Golden Globe Winner Best Drama, Director, Screenplay, Song. The story about a forbidden and secretive relationship between two cowboys, and their lives over the years. Directed by Ang Lee (&
Crouch Tiger, Hidden Dragon,&
Sense and Sensibility,&
) Heath Ledger, Jake Gyllenhaal, Michelle Williams, Anne Hathaway, Randy Quaid.
R for sexuality, nudity, language and some violence/134 min.
Squid and the Whale
— Golden Globe nominations including Best Musical or Comedy, Actress (Laura Linney), Actor (Jeff Daniels). Based on the true childhood experiences of Noah Baumbach and his brother, the touching story of two young boys dealing with their parents divorce in Brooklyn in the 1980's. The patriarch of the eccentric Brooklyn family claims to have been a novelist who is now reduced to teaching. When his wife discovers a literary talent of her own, it breaks up the family. Written and Directed by Noah Baumbach (writer of &
) Jeff Daniels, Laura Linney, Owen Kline, Jesse Eisenberg, William Baldwin, Anna Paquin.
R for strong sexual content, graphic dialogue and language/88 min.
2 Golden Globe nominations including Best Director and Screenplay. In the tragic aftermath of the 1972 Munich Olympics, a Mossad agent and his squad track and assassinate the Palestinian terrorists who planned and carried out the murder of Israeli athletes. Directed by Steven Spielberg; Starring Eric Bana, Daniel Craig, Geoffrey Rush, Mathieu Kassovitz, Hanns Zischler, Ciaran Hinds.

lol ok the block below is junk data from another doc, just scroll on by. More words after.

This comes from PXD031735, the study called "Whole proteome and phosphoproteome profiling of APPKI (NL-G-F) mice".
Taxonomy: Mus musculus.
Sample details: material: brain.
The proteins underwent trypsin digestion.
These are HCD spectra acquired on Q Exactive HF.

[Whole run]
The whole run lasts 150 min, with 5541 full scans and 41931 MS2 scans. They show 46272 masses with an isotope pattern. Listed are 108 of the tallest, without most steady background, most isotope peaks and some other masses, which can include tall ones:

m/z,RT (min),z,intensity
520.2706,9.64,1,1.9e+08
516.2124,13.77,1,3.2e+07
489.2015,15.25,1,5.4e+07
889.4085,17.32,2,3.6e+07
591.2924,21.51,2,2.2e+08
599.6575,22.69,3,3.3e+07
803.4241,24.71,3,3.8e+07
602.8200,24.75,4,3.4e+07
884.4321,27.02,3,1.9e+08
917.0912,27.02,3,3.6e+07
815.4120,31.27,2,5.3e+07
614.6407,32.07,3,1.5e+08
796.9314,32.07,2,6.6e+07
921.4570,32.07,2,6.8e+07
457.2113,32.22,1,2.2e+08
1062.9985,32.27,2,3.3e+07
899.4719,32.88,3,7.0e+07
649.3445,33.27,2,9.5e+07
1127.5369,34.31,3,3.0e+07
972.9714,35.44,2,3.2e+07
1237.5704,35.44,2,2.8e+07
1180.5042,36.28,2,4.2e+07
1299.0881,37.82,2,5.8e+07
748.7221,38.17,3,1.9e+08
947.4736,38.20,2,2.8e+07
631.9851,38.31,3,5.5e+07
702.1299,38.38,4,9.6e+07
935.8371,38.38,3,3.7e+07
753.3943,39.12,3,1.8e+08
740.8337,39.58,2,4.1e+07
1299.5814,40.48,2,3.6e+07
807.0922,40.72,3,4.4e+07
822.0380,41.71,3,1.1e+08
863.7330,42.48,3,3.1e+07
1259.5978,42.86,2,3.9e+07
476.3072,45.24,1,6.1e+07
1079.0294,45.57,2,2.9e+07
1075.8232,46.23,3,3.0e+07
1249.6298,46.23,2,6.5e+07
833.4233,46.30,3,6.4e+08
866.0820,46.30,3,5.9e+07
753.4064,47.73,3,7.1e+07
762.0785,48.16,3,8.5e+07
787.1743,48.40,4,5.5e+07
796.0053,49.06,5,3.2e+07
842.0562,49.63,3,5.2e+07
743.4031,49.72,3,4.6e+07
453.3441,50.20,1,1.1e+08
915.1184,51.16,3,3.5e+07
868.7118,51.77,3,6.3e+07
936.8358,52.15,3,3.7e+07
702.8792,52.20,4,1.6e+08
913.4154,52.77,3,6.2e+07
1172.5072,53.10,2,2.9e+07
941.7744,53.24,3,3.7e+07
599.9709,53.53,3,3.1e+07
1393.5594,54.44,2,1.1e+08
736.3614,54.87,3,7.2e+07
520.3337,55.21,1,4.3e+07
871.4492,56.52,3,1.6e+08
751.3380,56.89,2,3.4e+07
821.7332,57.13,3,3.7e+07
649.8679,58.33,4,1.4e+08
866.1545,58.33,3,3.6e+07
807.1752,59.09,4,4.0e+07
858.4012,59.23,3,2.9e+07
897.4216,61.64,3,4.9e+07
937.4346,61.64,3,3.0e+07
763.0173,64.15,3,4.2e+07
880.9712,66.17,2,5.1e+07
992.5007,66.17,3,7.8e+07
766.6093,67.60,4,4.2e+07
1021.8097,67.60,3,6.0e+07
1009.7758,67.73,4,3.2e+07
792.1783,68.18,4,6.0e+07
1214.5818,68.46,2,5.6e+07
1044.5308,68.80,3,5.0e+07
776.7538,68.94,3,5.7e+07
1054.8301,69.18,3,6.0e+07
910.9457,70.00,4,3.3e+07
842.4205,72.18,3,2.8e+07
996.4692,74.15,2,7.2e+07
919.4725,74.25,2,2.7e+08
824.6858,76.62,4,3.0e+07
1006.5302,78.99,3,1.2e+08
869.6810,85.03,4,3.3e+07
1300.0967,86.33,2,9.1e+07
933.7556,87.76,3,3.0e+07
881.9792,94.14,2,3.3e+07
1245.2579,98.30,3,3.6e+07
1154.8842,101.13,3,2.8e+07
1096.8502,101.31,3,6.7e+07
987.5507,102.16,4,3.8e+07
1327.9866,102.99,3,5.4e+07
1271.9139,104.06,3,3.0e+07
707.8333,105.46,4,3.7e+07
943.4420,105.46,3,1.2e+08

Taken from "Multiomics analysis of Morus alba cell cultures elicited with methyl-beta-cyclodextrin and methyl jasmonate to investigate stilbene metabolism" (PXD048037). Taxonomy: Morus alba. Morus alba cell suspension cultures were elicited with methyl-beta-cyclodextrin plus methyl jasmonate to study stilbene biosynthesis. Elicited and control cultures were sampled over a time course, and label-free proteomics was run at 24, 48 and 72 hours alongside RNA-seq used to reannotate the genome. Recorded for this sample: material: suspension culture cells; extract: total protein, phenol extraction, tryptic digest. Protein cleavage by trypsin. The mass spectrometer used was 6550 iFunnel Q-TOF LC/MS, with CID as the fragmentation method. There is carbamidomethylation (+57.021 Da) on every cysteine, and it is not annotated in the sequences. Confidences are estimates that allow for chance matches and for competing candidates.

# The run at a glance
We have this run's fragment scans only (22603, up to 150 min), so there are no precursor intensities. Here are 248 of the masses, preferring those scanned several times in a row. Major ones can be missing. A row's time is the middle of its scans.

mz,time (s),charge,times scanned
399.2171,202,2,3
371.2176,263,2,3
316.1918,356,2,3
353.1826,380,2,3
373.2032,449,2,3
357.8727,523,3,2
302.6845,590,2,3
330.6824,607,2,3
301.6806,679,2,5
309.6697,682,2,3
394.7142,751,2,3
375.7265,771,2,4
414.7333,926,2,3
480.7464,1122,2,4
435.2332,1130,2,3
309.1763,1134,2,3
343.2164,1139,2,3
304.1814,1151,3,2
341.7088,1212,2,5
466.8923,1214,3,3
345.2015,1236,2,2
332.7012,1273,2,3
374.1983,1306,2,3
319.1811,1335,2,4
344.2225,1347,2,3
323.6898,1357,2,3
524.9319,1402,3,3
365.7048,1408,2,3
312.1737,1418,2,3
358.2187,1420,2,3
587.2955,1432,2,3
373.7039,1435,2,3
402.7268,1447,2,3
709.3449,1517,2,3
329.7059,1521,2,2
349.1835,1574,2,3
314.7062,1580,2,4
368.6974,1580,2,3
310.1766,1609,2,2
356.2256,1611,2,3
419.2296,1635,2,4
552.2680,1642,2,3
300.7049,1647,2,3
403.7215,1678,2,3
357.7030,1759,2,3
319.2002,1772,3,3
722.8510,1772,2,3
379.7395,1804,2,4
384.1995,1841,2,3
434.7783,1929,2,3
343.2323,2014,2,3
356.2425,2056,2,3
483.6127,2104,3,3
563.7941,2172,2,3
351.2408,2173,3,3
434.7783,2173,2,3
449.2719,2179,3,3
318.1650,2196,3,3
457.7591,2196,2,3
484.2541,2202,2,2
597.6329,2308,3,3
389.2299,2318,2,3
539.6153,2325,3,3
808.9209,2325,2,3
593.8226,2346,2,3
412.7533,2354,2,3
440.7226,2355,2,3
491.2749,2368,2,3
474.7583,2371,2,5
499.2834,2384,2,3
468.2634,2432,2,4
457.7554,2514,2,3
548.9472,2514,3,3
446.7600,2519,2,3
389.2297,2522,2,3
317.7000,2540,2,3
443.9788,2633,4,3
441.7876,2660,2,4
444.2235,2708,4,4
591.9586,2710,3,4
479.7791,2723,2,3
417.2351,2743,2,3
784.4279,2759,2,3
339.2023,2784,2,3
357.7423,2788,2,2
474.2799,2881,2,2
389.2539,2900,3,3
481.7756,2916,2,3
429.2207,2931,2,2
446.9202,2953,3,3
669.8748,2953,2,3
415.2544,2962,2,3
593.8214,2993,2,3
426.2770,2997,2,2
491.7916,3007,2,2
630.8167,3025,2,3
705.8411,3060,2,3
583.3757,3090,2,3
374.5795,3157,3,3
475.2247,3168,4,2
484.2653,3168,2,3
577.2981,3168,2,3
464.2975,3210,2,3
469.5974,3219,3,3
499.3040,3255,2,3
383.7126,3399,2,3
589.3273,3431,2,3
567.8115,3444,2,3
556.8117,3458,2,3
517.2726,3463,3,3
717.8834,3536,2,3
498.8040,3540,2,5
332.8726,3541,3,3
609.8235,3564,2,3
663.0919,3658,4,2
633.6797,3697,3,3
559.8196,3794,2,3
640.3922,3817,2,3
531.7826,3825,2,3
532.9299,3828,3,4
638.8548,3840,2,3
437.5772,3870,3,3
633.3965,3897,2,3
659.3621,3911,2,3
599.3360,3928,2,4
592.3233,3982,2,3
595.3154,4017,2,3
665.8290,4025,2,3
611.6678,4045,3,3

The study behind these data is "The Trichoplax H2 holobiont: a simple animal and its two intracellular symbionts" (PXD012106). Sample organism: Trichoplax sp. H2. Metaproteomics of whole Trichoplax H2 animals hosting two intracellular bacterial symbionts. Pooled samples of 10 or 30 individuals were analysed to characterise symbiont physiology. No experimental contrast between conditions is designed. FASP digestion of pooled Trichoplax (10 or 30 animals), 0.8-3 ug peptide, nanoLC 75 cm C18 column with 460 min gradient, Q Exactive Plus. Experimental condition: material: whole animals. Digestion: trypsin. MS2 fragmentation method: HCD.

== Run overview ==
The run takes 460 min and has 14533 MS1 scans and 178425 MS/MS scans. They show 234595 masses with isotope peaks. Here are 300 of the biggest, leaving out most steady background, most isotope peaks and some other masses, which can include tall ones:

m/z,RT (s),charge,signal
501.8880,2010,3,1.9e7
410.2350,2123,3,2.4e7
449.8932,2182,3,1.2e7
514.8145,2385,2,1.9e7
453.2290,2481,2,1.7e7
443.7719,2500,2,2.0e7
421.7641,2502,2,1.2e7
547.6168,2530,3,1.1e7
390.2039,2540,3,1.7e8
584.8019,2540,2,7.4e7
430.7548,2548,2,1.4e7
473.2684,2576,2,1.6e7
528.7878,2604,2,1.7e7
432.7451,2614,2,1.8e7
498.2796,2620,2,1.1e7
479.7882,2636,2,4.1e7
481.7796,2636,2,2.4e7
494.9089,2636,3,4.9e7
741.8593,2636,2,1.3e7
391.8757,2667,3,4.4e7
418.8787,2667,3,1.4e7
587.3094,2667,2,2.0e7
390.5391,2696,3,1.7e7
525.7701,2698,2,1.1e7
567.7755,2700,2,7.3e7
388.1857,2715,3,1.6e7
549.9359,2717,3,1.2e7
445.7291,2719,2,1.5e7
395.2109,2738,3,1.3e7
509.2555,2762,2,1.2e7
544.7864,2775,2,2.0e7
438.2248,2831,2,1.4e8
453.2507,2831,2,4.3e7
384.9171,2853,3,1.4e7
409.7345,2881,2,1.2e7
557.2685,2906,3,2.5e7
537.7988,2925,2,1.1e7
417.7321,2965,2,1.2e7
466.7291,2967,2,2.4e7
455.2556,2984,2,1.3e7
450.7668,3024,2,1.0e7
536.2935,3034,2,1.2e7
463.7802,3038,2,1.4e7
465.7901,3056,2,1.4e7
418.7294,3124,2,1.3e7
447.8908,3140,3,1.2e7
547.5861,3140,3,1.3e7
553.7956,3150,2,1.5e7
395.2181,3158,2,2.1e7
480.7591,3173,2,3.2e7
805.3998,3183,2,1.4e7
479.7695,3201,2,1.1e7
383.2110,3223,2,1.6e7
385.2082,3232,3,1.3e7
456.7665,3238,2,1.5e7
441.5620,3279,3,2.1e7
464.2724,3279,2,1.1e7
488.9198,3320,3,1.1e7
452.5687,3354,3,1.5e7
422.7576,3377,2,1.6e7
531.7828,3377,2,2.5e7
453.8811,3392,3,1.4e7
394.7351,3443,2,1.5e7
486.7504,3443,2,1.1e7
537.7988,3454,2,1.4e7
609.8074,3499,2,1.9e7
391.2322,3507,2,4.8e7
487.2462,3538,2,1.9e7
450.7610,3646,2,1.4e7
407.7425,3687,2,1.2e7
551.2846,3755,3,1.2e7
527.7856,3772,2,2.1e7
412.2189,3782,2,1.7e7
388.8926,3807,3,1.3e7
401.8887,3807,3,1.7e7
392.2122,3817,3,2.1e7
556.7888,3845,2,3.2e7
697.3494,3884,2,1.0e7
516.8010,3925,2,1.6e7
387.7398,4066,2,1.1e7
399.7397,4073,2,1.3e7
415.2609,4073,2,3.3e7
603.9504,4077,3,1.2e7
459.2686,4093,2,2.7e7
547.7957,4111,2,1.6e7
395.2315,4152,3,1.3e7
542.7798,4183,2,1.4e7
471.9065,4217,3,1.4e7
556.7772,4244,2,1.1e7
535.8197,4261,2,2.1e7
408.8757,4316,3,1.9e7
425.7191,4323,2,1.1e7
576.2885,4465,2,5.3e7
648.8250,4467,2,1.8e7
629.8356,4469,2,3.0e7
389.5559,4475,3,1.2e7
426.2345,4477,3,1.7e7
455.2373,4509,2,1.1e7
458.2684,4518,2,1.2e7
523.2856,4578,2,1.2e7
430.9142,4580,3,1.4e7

R for strong graphic violence, some sexual content, nudity and language/164 min.
Tristan and Isolde
The medieval legend of a princess and a warrior's love affair that threatens to tear apart an uneasy peace between England and Ireland. Directed by Kevin Reynolds (&
); Starring James Franco, Sophia Myles, Dexter Fletcher, Rufus Sewell.
PG-13 for intense battle sequences and some sexuality/125 min.
This sequel traces the beginnings of the ancient feud between the aristocratic Death Dealers and the barbaric Lycans, as Selene discovers she has been betrayed by her own kind and seeks her revenge. Kate Beckinsale, Scott Speedman, Tony Curran, Derek Jacobi, Bill Nighy.
R for pervasive strong violence and gore, some sexuality/nudity and language/106 min.
A shy cookware clerk learns she is dying, and embarks on a dream vacation to Europe where she and her uninhibited attitude have a profound and humorous effect on the hotel guests and staff. Queen Latifah, LL Cool J, Timothy Hutton, Gerard Depardieu, Alicia Witt, Giancarlo Esposito.
PG-13 for some sexual references/111 min.
The inspiring true story of the underdog Texas Western basketball team, with history's first all African American starting lineup and the passionate coach who led them to the 1966 NCAA tournament title. Josh Lucas, Derek Luke, Jon Voight.
PG for racial issues, including violence and epithets, and momentary language/118 min.